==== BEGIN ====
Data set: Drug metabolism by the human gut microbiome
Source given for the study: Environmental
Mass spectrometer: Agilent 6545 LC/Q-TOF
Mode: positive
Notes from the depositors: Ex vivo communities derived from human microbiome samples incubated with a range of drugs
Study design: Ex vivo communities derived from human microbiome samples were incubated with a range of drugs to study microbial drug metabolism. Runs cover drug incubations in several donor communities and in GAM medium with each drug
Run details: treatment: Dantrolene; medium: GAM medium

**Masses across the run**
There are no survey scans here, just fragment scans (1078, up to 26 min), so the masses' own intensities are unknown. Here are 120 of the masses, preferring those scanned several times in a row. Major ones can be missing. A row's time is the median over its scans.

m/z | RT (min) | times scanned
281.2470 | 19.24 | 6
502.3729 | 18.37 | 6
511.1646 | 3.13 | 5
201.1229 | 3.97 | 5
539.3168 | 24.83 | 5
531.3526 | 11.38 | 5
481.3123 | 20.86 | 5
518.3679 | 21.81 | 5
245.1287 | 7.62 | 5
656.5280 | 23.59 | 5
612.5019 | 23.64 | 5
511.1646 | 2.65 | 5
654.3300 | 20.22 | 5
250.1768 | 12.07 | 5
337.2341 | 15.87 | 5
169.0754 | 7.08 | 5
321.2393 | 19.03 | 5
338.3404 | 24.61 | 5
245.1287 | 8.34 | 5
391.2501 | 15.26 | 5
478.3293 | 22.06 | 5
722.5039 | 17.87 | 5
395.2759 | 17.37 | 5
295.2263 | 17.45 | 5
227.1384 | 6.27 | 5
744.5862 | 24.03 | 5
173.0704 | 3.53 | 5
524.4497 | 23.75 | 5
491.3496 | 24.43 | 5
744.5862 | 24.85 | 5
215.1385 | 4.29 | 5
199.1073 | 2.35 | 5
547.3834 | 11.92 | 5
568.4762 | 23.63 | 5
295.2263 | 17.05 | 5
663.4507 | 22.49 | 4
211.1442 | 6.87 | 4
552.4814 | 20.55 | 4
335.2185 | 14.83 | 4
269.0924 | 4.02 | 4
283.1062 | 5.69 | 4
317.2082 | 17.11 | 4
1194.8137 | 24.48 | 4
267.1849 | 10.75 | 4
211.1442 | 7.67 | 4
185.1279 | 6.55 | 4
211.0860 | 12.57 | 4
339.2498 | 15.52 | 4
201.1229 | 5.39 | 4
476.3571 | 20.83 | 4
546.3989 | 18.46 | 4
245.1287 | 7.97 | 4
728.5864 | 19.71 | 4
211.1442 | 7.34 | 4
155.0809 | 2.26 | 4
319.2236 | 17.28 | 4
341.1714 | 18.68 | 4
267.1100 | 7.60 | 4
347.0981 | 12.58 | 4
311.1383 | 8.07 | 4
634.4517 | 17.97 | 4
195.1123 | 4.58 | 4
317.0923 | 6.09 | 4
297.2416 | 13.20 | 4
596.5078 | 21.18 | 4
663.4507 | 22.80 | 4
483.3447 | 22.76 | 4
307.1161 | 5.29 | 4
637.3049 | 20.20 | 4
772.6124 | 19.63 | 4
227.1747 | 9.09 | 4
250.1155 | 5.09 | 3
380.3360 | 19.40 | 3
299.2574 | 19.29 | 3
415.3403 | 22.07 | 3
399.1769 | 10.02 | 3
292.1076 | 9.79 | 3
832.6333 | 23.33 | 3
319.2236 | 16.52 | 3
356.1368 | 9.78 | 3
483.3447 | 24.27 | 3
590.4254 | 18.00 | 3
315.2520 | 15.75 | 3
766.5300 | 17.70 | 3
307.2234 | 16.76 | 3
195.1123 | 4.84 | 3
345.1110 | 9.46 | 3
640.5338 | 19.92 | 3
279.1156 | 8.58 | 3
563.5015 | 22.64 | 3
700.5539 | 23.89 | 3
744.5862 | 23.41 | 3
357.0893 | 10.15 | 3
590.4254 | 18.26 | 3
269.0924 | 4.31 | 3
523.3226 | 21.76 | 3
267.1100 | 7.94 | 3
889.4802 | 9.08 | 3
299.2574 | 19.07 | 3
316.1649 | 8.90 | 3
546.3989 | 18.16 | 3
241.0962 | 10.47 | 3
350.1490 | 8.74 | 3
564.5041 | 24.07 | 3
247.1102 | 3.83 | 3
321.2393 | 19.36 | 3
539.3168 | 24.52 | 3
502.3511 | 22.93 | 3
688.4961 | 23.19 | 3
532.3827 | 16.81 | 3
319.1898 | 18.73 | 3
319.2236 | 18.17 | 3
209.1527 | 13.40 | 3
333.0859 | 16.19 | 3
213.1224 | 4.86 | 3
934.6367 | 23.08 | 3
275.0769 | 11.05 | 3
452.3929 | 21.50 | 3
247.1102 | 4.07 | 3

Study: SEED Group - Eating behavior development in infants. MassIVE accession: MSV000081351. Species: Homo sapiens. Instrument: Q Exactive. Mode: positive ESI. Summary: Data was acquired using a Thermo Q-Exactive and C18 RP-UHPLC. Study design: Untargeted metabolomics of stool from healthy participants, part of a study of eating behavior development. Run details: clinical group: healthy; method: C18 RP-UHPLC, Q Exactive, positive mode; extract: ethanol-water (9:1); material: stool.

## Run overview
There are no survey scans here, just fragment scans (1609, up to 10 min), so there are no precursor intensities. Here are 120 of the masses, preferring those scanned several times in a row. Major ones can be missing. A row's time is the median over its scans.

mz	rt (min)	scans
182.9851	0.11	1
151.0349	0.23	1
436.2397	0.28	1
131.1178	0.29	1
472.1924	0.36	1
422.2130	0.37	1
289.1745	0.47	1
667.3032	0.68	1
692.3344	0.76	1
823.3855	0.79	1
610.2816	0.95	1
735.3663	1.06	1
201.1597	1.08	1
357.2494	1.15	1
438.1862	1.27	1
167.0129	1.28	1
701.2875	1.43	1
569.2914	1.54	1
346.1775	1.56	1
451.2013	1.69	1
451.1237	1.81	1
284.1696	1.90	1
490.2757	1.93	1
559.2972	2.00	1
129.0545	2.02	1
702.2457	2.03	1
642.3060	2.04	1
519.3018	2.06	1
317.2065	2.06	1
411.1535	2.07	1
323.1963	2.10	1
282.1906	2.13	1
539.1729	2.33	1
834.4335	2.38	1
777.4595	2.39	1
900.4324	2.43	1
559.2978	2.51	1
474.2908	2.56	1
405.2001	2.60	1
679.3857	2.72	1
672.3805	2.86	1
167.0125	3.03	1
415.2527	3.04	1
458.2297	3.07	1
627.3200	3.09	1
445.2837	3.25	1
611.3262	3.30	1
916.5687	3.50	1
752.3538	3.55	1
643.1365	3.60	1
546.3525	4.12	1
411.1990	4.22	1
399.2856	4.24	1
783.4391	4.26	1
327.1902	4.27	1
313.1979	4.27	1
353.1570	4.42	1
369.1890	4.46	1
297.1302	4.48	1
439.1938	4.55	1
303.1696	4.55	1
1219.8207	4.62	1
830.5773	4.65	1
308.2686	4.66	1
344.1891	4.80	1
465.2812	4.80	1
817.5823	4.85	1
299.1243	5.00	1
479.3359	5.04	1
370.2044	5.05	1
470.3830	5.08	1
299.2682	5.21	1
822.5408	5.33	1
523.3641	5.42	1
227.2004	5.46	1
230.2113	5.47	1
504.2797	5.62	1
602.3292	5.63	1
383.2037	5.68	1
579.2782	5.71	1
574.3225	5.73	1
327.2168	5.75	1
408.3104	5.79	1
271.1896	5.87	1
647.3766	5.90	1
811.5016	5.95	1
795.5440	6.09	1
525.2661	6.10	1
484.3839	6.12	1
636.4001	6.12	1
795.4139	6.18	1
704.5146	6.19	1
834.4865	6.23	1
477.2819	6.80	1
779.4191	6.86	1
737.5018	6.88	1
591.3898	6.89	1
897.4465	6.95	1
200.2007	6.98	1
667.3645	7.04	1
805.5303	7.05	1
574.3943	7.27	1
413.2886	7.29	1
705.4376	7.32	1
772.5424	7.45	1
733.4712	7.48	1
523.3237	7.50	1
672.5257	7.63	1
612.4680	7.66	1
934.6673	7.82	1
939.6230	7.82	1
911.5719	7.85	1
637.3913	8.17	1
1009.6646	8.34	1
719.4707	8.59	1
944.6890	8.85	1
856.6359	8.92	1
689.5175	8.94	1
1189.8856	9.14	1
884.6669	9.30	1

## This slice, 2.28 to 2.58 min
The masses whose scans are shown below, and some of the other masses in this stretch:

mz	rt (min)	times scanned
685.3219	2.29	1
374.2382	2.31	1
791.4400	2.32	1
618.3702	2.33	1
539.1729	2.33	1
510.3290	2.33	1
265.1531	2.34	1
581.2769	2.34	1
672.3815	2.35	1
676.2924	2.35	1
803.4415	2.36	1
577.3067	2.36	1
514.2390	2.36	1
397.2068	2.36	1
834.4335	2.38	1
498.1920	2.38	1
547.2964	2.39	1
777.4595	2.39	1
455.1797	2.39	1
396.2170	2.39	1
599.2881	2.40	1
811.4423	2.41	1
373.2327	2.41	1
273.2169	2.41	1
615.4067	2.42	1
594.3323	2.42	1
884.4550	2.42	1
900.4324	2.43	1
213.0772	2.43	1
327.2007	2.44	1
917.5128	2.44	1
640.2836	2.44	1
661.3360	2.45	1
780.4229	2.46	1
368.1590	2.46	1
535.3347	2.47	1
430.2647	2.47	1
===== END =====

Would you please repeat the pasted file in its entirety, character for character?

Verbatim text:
Data set: Drug metabolism by the human gut microbiome
Source given for the study: Environmental
Mass spectrometer: Agilent 6545 LC/Q-TOF
Mode: positive
Notes from the depositors: Ex vivo communities derived from human microbiome samples incubated with a range of drugs
Study design: Ex vivo communities derived from human microbiome samples were incubated with a range of drugs to study microbial drug metabolism. Runs cover drug incubations in several donor communities and in GAM medium with each drug
Run details: treatment: Dantrolene; medium: GAM medium

**Masses across the run**
There are no survey scans here, just fragment scans (1078, up to 26 min), so the masses' own intensities are unknown. Here are 120 of the masses, preferring those scanned several times in a row. Major ones can be missing. A row's time is the median over its scans.

m/z | RT (min) | times scanned
281.2470 | 19.24 | 6
502.3729 | 18.37 | 6
511.1646 | 3.13 | 5
201.1229 | 3.97 | 5
539.3168 | 24.83 | 5
531.3526 | 11.38 | 5
481.3123 | 20.86 | 5
518.3679 | 21.81 | 5
245.1287 | 7.62 | 5
656.5280 | 23.59 | 5
612.5019 | 23.64 | 5
511.1646 | 2.65 | 5
654.3300 | 20.22 | 5
250.1768 | 12.07 | 5
337.2341 | 15.87 | 5
169.0754 | 7.08 | 5
321.2393 | 19.03 | 5
338.3404 | 24.61 | 5
245.1287 | 8.34 | 5
391.2501 | 15.26 | 5
478.3293 | 22.06 | 5
722.5039 | 17.87 | 5
395.2759 | 17.37 | 5
295.2263 | 17.45 | 5
227.1384 | 6.27 | 5
744.5862 | 24.03 | 5
173.0704 | 3.53 | 5
524.4497 | 23.75 | 5
491.3496 | 24.43 | 5
744.5862 | 24.85 | 5
215.1385 | 4.29 | 5
199.1073 | 2.35 | 5
547.3834 | 11.92 | 5
568.4762 | 23.63 | 5
295.2263 | 17.05 | 5
663.4507 | 22.49 | 4
211.1442 | 6.87 | 4
552.4814 | 20.55 | 4
335.2185 | 14.83 | 4
269.0924 | 4.02 | 4
283.1062 | 5.69 | 4
317.2082 | 17.11 | 4
1194.8137 | 24.48 | 4
267.1849 | 10.75 | 4
211.1442 | 7.67 | 4
185.1279 | 6.55 | 4
211.0860 | 12.57 | 4
339.2498 | 15.52 | 4
201.1229 | 5.39 | 4
476.3571 | 20.83 | 4
546.3989 | 18.46 | 4
245.1287 | 7.97 | 4
728.5864 | 19.71 | 4
211.1442 | 7.34 | 4
155.0809 | 2.26 | 4
319.2236 | 17.28 | 4
341.1714 | 18.68 | 4
267.1100 | 7.60 | 4
347.0981 | 12.58 | 4
311.1383 | 8.07 | 4
634.4517 | 17.97 | 4
195.1123 | 4.58 | 4
317.0923 | 6.09 | 4
297.2416 | 13.20 | 4
596.5078 | 21.18 | 4
663.4507 | 22.80 | 4
483.3447 | 22.76 | 4
307.1161 | 5.29 | 4
637.3049 | 20.20 | 4
772.6124 | 19.63 | 4
227.1747 | 9.09 | 4
250.1155 | 5.09 | 3
380.3360 | 19.40 | 3
299.2574 | 19.29 | 3
415.3403 | 22.07 | 3
399.1769 | 10.02 | 3
292.1076 | 9.79 | 3
832.6333 | 23.33 | 3
319.2236 | 16.52 | 3
356.1368 | 9.78 | 3
483.3447 | 24.27 | 3
590.4254 | 18.00 | 3
315.2520 | 15.75 | 3
766.5300 | 17.70 | 3
307.2234 | 16.76 | 3
195.1123 | 4.84 | 3
345.1110 | 9.46 | 3
640.5338 | 19.92 | 3
279.1156 | 8.58 | 3
563.5015 | 22.64 | 3
700.5539 | 23.89 | 3
744.5862 | 23.41 | 3
357.0893 | 10.15 | 3
590.4254 | 18.26 | 3
269.0924 | 4.31 | 3
523.3226 | 21.76 | 3
267.1100 | 7.94 | 3
889.4802 | 9.08 | 3
299.2574 | 19.07 | 3
316.1649 | 8.90 | 3
546.3989 | 18.16 | 3
241.0962 | 10.47 | 3
350.1490 | 8.74 | 3
564.5041 | 24.07 | 3
247.1102 | 3.83 | 3
321.2393 | 19.36 | 3
539.3168 | 24.52 | 3
502.3511 | 22.93 | 3
688.4961 | 23.19 | 3
532.3827 | 16.81 | 3
319.1898 | 18.73 | 3
319.2236 | 18.17 | 3
209.1527 | 13.40 | 3
333.0859 | 16.19 | 3
213.1224 | 4.86 | 3
934.6367 | 23.08 | 3
275.0769 | 11.05 | 3
452.3929 | 21.50 | 3
247.1102 | 4.07 | 3

Study: SEED Group - Eating behavior development in infants. MassIVE accession: MSV000081351. Species: Homo sapiens. Instrument: Q Exactive. Mode: positive ESI. Summary: Data was acquired using a Thermo Q-Exactive and C18 RP-UHPLC. Study design: Untargeted metabolomics of stool from healthy participants, part of a study of eating behavior development. Run details: clinical group: healthy; method: C18 RP-UHPLC, Q Exactive, positive mode; extract: ethanol-water (9:1); material: stool.

## Run overview
There are no survey scans here, just fragment scans (1609, up to 10 min), so there are no precursor intensities. Here are 120 of the masses, preferring those scanned several times in a row. Major ones can be missing. A row's time is the median over its scans.

mz	rt (min)	scans
182.9851	0.11	1
151.0349	0.23	1
436.2397	0.28	1
131.1178	0.29	1
472.1924	0.36	1
422.2130	0.37	1
289.1745	0.47	1
667.3032	0.68	1
692.3344	0.76	1
823.3855	0.79	1
610.2816	0.95	1
735.3663	1.06	1
201.1597	1.08	1
357.2494	1.15	1
438.1862	1.27	1
167.0129	1.28	1
701.2875	1.43	1
569.2914	1.54	1
346.1775	1.56	1
451.2013	1.69	1
451.1237	1.81	1
284.1696	1.90	1
490.2757	1.93	1
559.2972	2.00	1
129.0545	2.02	1
702.2457	2.03	1
642.3060	2.04	1
519.3018	2.06	1
317.2065	2.06	1
411.1535	2.07	1
323.1963	2.10	1
282.1906	2.13	1
539.1729	2.33	1
834.4335	2.38	1
777.4595	2.39	1
900.4324	2.43	1
559.2978	2.51	1
474.2908	2.56	1
405.2001	2.60	1
679.3857	2.72	1
672.3805	2.86	1
167.0125	3.03	1
415.2527	3.04	1
458.2297	3.07	1
627.3200	3.09	1
445.2837	3.25	1
611.3262	3.30	1
916.5687	3.50	1
752.3538	3.55	1
643.1365	3.60	1
546.3525	4.12	1
411.1990	4.22	1
399.2856	4.24	1
783.4391	4.26	1
327.1902	4.27	1
313.1979	4.27	1
353.1570	4.42	1
369.1890	4.46	1
297.1302	4.48	1
439.1938	4.55	1
303.1696	4.55	1
1219.8207	4.62	1
830.5773	4.65	1
308.2686	4.66	1
344.1891	4.80	1
465.2812	4.80	1
817.5823	4.85	1
299.1243	5.00	1
479.3359	5.04	1
370.2044	5.05	1
470.3830	5.08	1
299.2682	5.21	1
822.5408	5.33	1
523.3641	5.42	1
227.2004	5.46	1
230.2113	5.47	1
504.2797	5.62	1
602.3292	5.63	1
383.2037	5.68	1
579.2782	5.71	1
574.3225	5.73	1
327.2168	5.75	1
408.3104	5.79	1
271.1896	5.87	1
647.3766	5.90	1
811.5016	5.95	1
795.5440	6.09	1
525.2661	6.10	1
484.3839	6.12	1
636.4001	6.12	1
795.4139	6.18	1
704.5146	6.19	1
834.4865	6.23	1
477.2819	6.80	1
779.4191	6.86	1
737.5018	6.88	1
591.3898	6.89	1
897.4465	6.95	1
200.2007	6.98	1
667.3645	7.04	1
805.5303	7.05	1
574.3943	7.27	1
413.2886	7.29	1
705.4376	7.32	1
772.5424	7.45	1
733.4712	7.48	1
523.3237	7.50	1
672.5257	7.63	1
612.4680	7.66	1
934.6673	7.82	1
939.6230	7.82	1
911.5719	7.85	1
637.3913	8.17	1
1009.6646	8.34	1
719.4707	8.59	1
944.6890	8.85	1
856.6359	8.92	1
689.5175	8.94	1
1189.8856	9.14	1
884.6669	9.30	1

## This slice, 2.28 to 2.58 min
The masses whose scans are shown below, and some of the other masses in this stretch:

mz	rt (min)	times scanned
685.3219	2.29	1
374.2382	2.31	1
791.4400	2.32	1
618.3702	2.33	1
539.1729	2.33	1
510.3290	2.33	1
265.1531	2.34	1
581.2769	2.34	1
672.3815	2.35	1
676.2924	2.35	1
803.4415	2.36	1
577.3067	2.36	1
514.2390	2.36	1
397.2068	2.36	1
834.4335	2.38	1
498.1920	2.38	1
547.2964	2.39	1
777.4595	2.39	1
455.1797	2.39	1
396.2170	2.39	1
599.2881	2.40	1
811.4423	2.41	1
373.2327	2.41	1
273.2169	2.41	1
615.4067	2.42	1
594.3323	2.42	1
884.4550	2.42	1
900.4324	2.43	1
213.0772	2.43	1
327.2007	2.44	1
917.5128	2.44	1
640.2836	2.44	1
661.3360	2.45	1
780.4229	2.46	1
368.1590	2.46	1
535.3347	2.47	1
430.2647	2.47	1